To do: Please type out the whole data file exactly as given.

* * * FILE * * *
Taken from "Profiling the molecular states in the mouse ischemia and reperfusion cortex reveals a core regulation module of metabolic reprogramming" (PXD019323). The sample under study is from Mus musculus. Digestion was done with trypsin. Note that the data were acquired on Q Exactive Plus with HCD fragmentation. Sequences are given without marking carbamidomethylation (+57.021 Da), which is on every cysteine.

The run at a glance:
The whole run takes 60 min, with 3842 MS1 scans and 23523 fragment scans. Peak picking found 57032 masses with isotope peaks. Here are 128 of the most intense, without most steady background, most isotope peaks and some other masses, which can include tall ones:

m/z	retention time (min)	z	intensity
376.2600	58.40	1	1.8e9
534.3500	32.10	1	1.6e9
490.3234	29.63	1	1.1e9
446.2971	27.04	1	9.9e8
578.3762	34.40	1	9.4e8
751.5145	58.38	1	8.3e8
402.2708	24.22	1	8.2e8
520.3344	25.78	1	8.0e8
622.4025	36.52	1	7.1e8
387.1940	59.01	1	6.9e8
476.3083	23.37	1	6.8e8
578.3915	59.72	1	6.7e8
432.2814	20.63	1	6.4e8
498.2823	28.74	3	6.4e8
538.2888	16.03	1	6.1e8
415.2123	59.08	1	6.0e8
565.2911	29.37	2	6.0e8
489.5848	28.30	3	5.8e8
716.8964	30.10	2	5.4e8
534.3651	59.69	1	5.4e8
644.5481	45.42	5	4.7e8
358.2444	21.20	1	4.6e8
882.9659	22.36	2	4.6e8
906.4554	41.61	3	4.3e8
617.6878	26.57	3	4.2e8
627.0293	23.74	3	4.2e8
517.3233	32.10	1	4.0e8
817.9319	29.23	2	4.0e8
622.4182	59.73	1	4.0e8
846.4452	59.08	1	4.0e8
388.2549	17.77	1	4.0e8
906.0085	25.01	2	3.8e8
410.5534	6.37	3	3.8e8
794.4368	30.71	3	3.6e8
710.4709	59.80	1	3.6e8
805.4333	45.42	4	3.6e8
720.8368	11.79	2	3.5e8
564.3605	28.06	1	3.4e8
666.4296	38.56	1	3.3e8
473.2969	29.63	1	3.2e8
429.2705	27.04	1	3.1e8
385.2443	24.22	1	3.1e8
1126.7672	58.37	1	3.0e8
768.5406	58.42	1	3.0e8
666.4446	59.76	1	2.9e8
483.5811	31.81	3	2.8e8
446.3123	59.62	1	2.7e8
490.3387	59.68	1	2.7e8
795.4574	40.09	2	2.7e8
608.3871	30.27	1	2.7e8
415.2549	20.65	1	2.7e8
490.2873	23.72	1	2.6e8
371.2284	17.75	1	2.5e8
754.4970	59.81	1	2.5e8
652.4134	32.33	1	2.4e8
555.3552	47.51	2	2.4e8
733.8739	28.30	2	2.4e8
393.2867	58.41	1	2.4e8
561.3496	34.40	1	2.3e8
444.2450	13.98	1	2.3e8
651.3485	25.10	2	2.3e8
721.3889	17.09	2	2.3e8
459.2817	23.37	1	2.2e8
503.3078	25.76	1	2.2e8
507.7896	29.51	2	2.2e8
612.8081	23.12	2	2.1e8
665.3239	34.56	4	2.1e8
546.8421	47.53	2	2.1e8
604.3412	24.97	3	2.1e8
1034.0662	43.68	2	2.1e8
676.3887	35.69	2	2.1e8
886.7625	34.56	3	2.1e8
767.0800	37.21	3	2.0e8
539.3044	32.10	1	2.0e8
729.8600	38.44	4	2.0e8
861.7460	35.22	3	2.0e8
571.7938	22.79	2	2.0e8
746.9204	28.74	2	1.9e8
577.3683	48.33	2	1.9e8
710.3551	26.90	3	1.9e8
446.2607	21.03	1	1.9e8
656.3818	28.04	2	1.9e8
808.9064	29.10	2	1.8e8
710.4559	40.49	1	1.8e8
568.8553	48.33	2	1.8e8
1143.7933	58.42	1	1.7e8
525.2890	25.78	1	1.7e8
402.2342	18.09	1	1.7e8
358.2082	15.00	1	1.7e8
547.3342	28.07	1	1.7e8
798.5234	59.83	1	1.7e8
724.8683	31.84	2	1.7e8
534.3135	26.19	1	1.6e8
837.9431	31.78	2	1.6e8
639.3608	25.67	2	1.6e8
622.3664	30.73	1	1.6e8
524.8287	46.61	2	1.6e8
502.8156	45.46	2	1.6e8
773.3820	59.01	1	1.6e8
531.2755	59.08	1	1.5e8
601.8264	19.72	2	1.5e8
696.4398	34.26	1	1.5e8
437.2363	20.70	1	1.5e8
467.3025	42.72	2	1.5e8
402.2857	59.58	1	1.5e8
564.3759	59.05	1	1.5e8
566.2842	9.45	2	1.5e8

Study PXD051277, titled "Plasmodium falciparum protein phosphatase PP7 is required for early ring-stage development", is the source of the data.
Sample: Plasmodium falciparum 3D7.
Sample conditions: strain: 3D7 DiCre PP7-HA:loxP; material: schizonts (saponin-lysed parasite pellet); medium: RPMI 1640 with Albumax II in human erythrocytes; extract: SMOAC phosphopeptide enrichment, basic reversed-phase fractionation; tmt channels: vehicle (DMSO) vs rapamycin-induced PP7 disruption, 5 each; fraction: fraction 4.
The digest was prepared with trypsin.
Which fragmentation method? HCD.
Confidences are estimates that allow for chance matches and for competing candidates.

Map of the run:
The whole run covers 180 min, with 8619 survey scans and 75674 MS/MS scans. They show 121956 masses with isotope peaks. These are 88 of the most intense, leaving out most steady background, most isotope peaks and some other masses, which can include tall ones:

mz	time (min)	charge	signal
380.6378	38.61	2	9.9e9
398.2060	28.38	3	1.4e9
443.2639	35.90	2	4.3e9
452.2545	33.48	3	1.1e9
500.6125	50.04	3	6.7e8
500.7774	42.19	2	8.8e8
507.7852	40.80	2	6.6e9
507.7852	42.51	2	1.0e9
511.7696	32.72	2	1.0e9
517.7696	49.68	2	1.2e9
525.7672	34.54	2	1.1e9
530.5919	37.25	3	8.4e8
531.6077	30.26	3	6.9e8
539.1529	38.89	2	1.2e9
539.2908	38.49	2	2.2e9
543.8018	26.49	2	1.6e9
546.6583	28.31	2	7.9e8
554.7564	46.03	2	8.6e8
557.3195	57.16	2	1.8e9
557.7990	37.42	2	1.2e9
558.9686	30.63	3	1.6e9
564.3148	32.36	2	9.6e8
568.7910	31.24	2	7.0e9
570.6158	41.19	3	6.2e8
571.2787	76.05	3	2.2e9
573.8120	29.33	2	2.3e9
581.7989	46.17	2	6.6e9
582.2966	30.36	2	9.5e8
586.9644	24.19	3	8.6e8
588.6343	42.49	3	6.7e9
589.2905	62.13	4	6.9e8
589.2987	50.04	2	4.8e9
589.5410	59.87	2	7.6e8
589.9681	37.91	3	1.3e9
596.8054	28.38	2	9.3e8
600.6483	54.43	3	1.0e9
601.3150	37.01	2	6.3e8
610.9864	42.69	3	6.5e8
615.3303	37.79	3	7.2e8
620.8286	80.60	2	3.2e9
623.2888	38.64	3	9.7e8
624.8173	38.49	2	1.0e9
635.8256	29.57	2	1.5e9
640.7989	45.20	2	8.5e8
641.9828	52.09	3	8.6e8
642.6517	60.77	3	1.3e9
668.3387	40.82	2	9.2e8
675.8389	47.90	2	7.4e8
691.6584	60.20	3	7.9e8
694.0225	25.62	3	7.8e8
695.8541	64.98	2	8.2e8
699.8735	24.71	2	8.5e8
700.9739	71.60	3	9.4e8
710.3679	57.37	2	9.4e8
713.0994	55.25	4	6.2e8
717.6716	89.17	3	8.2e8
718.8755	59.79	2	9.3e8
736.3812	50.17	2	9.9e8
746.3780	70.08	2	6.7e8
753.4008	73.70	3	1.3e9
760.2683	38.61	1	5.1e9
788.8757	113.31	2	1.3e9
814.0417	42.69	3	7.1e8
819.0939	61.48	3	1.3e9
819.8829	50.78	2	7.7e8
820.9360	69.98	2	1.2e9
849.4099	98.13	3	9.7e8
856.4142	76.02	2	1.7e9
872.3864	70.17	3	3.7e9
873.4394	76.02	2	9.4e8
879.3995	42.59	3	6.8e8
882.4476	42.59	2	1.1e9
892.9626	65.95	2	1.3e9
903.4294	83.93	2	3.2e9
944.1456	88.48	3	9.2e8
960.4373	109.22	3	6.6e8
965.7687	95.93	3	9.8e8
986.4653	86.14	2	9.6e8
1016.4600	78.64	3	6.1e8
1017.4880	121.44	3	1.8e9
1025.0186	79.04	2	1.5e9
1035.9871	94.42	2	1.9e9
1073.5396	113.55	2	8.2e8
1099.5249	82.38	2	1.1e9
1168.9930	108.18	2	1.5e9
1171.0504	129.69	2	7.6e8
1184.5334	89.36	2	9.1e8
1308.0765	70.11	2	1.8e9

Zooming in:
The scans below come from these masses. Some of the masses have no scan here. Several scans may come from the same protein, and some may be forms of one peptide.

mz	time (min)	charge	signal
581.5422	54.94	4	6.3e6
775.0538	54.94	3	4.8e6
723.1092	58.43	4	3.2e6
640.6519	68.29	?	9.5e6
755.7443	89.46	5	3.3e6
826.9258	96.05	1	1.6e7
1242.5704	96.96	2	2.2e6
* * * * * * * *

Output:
Taken from "Profiling the molecular states in the mouse ischemia and reperfusion cortex reveals a core regulation module of metabolic reprogramming" (PXD019323). The sample under study is from Mus musculus. Digestion was done with trypsin. Note that the data were acquired on Q Exactive Plus with HCD fragmentation. Sequences are given without marking carbamidomethylation (+57.021 Da), which is on every cysteine.

The run at a glance:
The whole run takes 60 min, with 3842 MS1 scans and 23523 fragment scans. Peak picking found 57032 masses with isotope peaks. Here are 128 of the most intense, without most steady background, most isotope peaks and some other masses, which can include tall ones:

m/z	retention time (min)	z	intensity
376.2600	58.40	1	1.8e9
534.3500	32.10	1	1.6e9
490.3234	29.63	1	1.1e9
446.2971	27.04	1	9.9e8
578.3762	34.40	1	9.4e8
751.5145	58.38	1	8.3e8
402.2708	24.22	1	8.2e8
520.3344	25.78	1	8.0e8
622.4025	36.52	1	7.1e8
387.1940	59.01	1	6.9e8
476.3083	23.37	1	6.8e8
578.3915	59.72	1	6.7e8
432.2814	20.63	1	6.4e8
498.2823	28.74	3	6.4e8
538.2888	16.03	1	6.1e8
415.2123	59.08	1	6.0e8
565.2911	29.37	2	6.0e8
489.5848	28.30	3	5.8e8
716.8964	30.10	2	5.4e8
534.3651	59.69	1	5.4e8
644.5481	45.42	5	4.7e8
358.2444	21.20	1	4.6e8
882.9659	22.36	2	4.6e8
906.4554	41.61	3	4.3e8
617.6878	26.57	3	4.2e8
627.0293	23.74	3	4.2e8
517.3233	32.10	1	4.0e8
817.9319	29.23	2	4.0e8
622.4182	59.73	1	4.0e8
846.4452	59.08	1	4.0e8
388.2549	17.77	1	4.0e8
906.0085	25.01	2	3.8e8
410.5534	6.37	3	3.8e8
794.4368	30.71	3	3.6e8
710.4709	59.80	1	3.6e8
805.4333	45.42	4	3.6e8
720.8368	11.79	2	3.5e8
564.3605	28.06	1	3.4e8
666.4296	38.56	1	3.3e8
473.2969	29.63	1	3.2e8
429.2705	27.04	1	3.1e8
385.2443	24.22	1	3.1e8
1126.7672	58.37	1	3.0e8
768.5406	58.42	1	3.0e8
666.4446	59.76	1	2.9e8
483.5811	31.81	3	2.8e8
446.3123	59.62	1	2.7e8
490.3387	59.68	1	2.7e8
795.4574	40.09	2	2.7e8
608.3871	30.27	1	2.7e8
415.2549	20.65	1	2.7e8
490.2873	23.72	1	2.6e8
371.2284	17.75	1	2.5e8
754.4970	59.81	1	2.5e8
652.4134	32.33	1	2.4e8
555.3552	47.51	2	2.4e8
733.8739	28.30	2	2.4e8
393.2867	58.41	1	2.4e8
561.3496	34.40	1	2.3e8
444.2450	13.98	1	2.3e8
651.3485	25.10	2	2.3e8
721.3889	17.09	2	2.3e8
459.2817	23.37	1	2.2e8
503.3078	25.76	1	2.2e8
507.7896	29.51	2	2.2e8
612.8081	23.12	2	2.1e8
665.3239	34.56	4	2.1e8
546.8421	47.53	2	2.1e8
604.3412	24.97	3	2.1e8
1034.0662	43.68	2	2.1e8
676.3887	35.69	2	2.1e8
886.7625	34.56	3	2.1e8
767.0800	37.21	3	2.0e8
539.3044	32.10	1	2.0e8
729.8600	38.44	4	2.0e8
861.7460	35.22	3	2.0e8
571.7938	22.79	2	2.0e8
746.9204	28.74	2	1.9e8
577.3683	48.33	2	1.9e8
710.3551	26.90	3	1.9e8
446.2607	21.03	1	1.9e8
656.3818	28.04	2	1.9e8
808.9064	29.10	2	1.8e8
710.4559	40.49	1	1.8e8
568.8553	48.33	2	1.8e8
1143.7933	58.42	1	1.7e8
525.2890	25.78	1	1.7e8
402.2342	18.09	1	1.7e8
358.2082	15.00	1	1.7e8
547.3342	28.07	1	1.7e8
798.5234	59.83	1	1.7e8
724.8683	31.84	2	1.7e8
534.3135	26.19	1	1.6e8
837.9431	31.78	2	1.6e8
639.3608	25.67	2	1.6e8
622.3664	30.73	1	1.6e8
524.8287	46.61	2	1.6e8
502.8156	45.46	2	1.6e8
773.3820	59.01	1	1.6e8
531.2755	59.08	1	1.5e8
601.8264	19.72	2	1.5e8
696.4398	34.26	1	1.5e8
437.2363	20.70	1	1.5e8
467.3025	42.72	2	1.5e8
402.2857	59.58	1	1.5e8
564.3759	59.05	1	1.5e8
566.2842	9.45	2	1.5e8

Study PXD051277, titled "Plasmodium falciparum protein phosphatase PP7 is required for early ring-stage development", is the source of the data.
Sample: Plasmodium falciparum 3D7.
Sample conditions: strain: 3D7 DiCre PP7-HA:loxP; material: schizonts (saponin-lysed parasite pellet); medium: RPMI 1640 with Albumax II in human erythrocytes; extract: SMOAC phosphopeptide enrichment, basic reversed-phase fractionation; tmt channels: vehicle (DMSO) vs rapamycin-induced PP7 disruption, 5 each; fraction: fraction 4.
The digest was prepared with trypsin.
Which fragmentation method? HCD.
Confidences are estimates that allow for chance matches and for competing candidates.

Map of the run:
The whole run covers 180 min, with 8619 survey scans and 75674 MS/MS scans. They show 121956 masses with isotope peaks. These are 88 of the most intense, leaving out most steady background, most isotope peaks and some other masses, which can include tall ones:

mz	time (min)	charge	signal
380.6378	38.61	2	9.9e9
398.2060	28.38	3	1.4e9
443.2639	35.90	2	4.3e9
452.2545	33.48	3	1.1e9
500.6125	50.04	3	6.7e8
500.7774	42.19	2	8.8e8
507.7852	40.80	2	6.6e9
507.7852	42.51	2	1.0e9
511.7696	32.72	2	1.0e9
517.7696	49.68	2	1.2e9
525.7672	34.54	2	1.1e9
530.5919	37.25	3	8.4e8
531.6077	30.26	3	6.9e8
539.1529	38.89	2	1.2e9
539.2908	38.49	2	2.2e9
543.8018	26.49	2	1.6e9
546.6583	28.31	2	7.9e8
554.7564	46.03	2	8.6e8
557.3195	57.16	2	1.8e9
557.7990	37.42	2	1.2e9
558.9686	30.63	3	1.6e9
564.3148	32.36	2	9.6e8
568.7910	31.24	2	7.0e9
570.6158	41.19	3	6.2e8
571.2787	76.05	3	2.2e9
573.8120	29.33	2	2.3e9
581.7989	46.17	2	6.6e9
582.2966	30.36	2	9.5e8
586.9644	24.19	3	8.6e8
588.6343	42.49	3	6.7e9
589.2905	62.13	4	6.9e8
589.2987	50.04	2	4.8e9
589.5410	59.87	2	7.6e8
589.9681	37.91	3	1.3e9
596.8054	28.38	2	9.3e8
600.6483	54.43	3	1.0e9
601.3150	37.01	2	6.3e8
610.9864	42.69	3	6.5e8
615.3303	37.79	3	7.2e8
620.8286	80.60	2	3.2e9
623.2888	38.64	3	9.7e8
624.8173	38.49	2	1.0e9
635.8256	29.57	2	1.5e9
640.7989	45.20	2	8.5e8
641.9828	52.09	3	8.6e8
642.6517	60.77	3	1.3e9
668.3387	40.82	2	9.2e8
675.8389	47.90	2	7.4e8
691.6584	60.20	3	7.9e8
694.0225	25.62	3	7.8e8
695.8541	64.98	2	8.2e8
699.8735	24.71	2	8.5e8
700.9739	71.60	3	9.4e8
710.3679	57.37	2	9.4e8
713.0994	55.25	4	6.2e8
717.6716	89.17	3	8.2e8
718.8755	59.79	2	9.3e8
736.3812	50.17	2	9.9e8
746.3780	70.08	2	6.7e8
753.4008	73.70	3	1.3e9
760.2683	38.61	1	5.1e9
788.8757	113.31	2	1.3e9
814.0417	42.69	3	7.1e8
819.0939	61.48	3	1.3e9
819.8829	50.78	2	7.7e8
820.9360	69.98	2	1.2e9
849.4099	98.13	3	9.7e8
856.4142	76.02	2	1.7e9
872.3864	70.17	3	3.7e9
873.4394	76.02	2	9.4e8
879.3995	42.59	3	6.8e8
882.4476	42.59	2	1.1e9
892.9626	65.95	2	1.3e9
903.4294	83.93	2	3.2e9
944.1456	88.48	3	9.2e8
960.4373	109.22	3	6.6e8
965.7687	95.93	3	9.8e8
986.4653	86.14	2	9.6e8
1016.4600	78.64	3	6.1e8
1017.4880	121.44	3	1.8e9
1025.0186	79.04	2	1.5e9
1035.9871	94.42	2	1.9e9
1073.5396	113.55	2	8.2e8
1099.5249	82.38	2	1.1e9
1168.9930	108.18	2	1.5e9
1171.0504	129.69	2	7.6e8
1184.5334	89.36	2	9.1e8
1308.0765	70.11	2	1.8e9

Zooming in:
The scans below come from these masses. Some of the masses have no scan here. Several scans may come from the same protein, and some may be forms of one peptide.

mz	time (min)	charge	signal
581.5422	54.94	4	6.3e6
775.0538	54.94	3	4.8e6
723.1092	58.43	4	3.2e6
640.6519	68.29	?	9.5e6
755.7443	89.46	5	3.3e6
826.9258	96.05	1	1.6e7
1242.5704	96.96	2	2.2e6